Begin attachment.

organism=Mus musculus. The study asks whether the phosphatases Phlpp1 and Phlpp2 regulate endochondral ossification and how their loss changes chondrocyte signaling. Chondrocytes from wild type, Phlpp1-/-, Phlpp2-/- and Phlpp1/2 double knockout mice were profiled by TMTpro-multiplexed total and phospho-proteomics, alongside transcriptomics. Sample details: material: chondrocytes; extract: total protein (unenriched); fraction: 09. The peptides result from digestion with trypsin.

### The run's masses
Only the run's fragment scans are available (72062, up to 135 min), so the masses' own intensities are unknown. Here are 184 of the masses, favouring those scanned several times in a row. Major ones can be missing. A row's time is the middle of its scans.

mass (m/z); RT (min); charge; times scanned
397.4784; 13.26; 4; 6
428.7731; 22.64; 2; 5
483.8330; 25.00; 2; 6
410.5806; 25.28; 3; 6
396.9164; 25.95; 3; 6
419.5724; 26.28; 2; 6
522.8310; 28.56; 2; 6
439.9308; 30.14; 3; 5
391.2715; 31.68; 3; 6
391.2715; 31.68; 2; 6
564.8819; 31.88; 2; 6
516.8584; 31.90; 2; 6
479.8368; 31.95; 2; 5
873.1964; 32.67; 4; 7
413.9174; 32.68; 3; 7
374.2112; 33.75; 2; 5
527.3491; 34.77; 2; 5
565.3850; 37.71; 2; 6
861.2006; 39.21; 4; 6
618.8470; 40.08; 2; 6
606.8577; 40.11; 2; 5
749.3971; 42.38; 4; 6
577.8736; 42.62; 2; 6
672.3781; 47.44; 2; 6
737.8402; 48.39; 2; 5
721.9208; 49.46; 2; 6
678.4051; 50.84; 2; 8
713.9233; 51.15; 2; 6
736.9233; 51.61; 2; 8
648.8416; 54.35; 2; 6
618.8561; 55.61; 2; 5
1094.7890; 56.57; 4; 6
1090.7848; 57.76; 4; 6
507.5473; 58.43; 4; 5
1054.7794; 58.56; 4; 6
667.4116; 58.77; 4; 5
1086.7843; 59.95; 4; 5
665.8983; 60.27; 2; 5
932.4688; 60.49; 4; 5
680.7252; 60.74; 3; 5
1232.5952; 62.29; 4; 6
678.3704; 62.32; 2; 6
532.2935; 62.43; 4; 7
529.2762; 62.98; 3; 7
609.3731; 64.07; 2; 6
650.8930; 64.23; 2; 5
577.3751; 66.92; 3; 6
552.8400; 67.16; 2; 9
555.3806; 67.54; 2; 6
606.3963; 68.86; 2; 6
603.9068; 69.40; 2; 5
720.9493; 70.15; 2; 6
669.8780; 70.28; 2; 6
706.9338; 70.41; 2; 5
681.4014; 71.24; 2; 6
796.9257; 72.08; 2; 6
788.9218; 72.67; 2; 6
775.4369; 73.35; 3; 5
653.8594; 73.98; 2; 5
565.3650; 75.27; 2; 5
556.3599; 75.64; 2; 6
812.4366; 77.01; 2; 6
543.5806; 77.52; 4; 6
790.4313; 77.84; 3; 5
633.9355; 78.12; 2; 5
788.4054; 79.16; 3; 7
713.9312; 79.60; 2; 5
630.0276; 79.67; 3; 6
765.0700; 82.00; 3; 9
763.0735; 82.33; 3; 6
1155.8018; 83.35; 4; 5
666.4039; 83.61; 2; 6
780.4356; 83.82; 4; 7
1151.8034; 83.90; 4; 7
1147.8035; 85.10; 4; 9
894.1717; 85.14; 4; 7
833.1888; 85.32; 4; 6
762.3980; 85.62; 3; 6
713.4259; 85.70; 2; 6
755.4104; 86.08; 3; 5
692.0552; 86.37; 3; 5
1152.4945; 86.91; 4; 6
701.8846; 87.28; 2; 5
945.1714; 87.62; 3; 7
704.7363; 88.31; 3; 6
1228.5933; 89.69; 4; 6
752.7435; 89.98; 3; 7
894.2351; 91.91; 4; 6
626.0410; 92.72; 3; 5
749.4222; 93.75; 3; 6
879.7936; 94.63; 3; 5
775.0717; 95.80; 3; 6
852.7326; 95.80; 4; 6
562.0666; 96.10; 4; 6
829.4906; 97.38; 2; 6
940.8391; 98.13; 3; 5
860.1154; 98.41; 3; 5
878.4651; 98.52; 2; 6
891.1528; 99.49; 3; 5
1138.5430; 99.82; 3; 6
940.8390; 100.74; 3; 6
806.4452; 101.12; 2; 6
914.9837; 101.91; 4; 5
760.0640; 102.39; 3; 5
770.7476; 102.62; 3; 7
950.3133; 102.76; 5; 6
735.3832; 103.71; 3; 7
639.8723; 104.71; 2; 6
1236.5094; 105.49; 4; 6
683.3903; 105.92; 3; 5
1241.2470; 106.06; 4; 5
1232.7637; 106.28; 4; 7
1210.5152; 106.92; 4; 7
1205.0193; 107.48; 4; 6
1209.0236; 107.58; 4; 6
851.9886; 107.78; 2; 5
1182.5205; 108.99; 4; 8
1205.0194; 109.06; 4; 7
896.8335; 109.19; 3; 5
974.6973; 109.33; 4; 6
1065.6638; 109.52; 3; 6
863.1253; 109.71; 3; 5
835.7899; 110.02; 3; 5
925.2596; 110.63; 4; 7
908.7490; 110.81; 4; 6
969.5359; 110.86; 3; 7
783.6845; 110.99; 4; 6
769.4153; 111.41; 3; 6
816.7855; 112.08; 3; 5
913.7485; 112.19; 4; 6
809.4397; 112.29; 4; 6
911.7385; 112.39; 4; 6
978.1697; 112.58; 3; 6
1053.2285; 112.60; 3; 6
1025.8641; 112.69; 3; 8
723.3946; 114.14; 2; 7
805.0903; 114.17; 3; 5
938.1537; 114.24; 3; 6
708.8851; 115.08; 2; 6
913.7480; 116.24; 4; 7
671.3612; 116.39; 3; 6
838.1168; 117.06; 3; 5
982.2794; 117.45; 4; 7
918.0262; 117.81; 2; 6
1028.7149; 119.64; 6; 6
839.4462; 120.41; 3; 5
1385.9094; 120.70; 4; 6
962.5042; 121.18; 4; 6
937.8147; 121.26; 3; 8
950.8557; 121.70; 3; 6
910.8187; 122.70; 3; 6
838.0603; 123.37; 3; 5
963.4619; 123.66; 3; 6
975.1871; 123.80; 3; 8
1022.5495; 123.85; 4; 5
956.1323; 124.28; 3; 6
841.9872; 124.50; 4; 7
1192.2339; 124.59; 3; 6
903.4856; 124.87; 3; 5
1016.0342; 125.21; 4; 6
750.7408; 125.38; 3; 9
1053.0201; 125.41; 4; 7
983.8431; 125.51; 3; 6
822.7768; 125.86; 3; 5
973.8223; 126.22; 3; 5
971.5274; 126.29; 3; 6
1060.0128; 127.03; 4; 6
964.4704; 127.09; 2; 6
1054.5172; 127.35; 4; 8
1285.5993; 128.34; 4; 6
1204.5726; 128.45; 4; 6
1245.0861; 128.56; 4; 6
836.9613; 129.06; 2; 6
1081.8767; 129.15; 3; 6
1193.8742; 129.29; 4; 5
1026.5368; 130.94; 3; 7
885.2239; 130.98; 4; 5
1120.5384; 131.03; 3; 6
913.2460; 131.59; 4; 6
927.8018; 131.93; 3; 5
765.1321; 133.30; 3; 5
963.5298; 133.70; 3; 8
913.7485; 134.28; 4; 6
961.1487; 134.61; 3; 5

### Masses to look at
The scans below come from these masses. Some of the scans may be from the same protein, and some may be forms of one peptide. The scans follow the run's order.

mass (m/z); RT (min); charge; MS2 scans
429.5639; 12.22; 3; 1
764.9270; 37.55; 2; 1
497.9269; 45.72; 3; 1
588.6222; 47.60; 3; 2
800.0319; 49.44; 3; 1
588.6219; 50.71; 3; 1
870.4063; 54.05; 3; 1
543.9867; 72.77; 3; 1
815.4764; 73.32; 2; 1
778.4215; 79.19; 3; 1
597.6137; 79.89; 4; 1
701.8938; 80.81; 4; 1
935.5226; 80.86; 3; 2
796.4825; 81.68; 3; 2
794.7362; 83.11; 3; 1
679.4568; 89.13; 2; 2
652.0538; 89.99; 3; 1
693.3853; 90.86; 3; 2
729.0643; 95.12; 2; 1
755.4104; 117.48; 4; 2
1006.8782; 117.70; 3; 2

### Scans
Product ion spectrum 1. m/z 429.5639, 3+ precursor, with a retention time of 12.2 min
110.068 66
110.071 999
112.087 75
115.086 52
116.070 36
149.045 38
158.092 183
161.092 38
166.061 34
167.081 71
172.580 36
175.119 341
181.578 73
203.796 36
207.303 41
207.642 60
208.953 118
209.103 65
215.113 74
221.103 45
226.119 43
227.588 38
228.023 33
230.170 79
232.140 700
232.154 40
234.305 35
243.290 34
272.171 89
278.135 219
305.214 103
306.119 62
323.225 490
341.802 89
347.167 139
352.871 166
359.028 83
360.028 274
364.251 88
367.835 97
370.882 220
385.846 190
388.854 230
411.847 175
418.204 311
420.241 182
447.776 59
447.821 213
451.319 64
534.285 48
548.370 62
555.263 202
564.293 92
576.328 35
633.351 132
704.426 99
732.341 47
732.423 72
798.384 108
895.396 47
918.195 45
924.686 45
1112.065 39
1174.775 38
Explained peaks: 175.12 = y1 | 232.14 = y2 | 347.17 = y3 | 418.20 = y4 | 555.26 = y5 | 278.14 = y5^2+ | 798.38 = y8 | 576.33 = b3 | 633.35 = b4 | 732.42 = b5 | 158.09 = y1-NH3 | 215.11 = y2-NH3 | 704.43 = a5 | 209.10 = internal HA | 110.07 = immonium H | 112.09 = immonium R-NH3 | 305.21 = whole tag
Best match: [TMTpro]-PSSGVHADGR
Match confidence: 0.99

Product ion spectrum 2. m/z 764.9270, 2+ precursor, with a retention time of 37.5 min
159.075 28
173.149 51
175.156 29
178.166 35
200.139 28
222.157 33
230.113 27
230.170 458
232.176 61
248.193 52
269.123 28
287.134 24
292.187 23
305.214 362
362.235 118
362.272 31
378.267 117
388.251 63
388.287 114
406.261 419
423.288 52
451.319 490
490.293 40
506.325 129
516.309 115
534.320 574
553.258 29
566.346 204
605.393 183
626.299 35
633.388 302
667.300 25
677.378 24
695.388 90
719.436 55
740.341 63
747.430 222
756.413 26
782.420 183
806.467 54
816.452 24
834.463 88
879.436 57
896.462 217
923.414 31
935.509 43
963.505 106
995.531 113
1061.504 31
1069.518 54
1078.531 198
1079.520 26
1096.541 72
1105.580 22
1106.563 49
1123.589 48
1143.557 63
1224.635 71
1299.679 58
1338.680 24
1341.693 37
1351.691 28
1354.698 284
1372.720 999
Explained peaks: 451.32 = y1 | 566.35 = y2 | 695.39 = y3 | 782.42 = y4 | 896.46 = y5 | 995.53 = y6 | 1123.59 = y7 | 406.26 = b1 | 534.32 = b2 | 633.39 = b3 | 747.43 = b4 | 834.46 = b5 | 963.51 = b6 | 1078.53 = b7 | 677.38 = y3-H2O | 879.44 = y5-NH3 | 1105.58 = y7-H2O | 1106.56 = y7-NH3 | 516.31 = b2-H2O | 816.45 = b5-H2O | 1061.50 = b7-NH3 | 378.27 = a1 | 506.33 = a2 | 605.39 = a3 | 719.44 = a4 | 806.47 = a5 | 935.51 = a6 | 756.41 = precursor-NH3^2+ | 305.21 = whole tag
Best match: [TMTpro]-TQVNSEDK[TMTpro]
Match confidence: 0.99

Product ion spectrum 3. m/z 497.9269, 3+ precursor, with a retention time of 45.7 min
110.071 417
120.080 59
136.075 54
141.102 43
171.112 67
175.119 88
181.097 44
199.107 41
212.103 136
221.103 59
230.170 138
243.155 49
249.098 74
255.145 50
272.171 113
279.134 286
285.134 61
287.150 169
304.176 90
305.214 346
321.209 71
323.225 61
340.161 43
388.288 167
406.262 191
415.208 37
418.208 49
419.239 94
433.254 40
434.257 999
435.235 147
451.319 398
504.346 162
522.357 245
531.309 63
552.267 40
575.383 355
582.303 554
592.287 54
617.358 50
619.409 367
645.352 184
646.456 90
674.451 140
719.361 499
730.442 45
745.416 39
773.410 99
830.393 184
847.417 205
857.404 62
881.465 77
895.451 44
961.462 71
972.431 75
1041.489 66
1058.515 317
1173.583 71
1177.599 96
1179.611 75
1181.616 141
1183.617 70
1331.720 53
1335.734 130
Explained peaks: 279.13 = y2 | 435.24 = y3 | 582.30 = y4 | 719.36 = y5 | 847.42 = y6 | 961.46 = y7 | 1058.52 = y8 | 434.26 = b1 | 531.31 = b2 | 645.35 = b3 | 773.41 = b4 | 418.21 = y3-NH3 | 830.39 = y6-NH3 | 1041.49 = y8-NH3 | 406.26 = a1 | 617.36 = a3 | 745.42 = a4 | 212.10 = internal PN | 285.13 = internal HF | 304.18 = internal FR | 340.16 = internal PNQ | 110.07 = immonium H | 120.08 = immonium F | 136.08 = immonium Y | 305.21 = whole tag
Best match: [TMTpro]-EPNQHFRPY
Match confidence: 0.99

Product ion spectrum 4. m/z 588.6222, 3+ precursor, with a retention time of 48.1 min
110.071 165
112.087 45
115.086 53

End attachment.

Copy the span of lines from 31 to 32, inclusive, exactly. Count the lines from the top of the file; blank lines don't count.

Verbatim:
678.4051; 50.84; 2; 8
713.9233; 51.15; 2; 6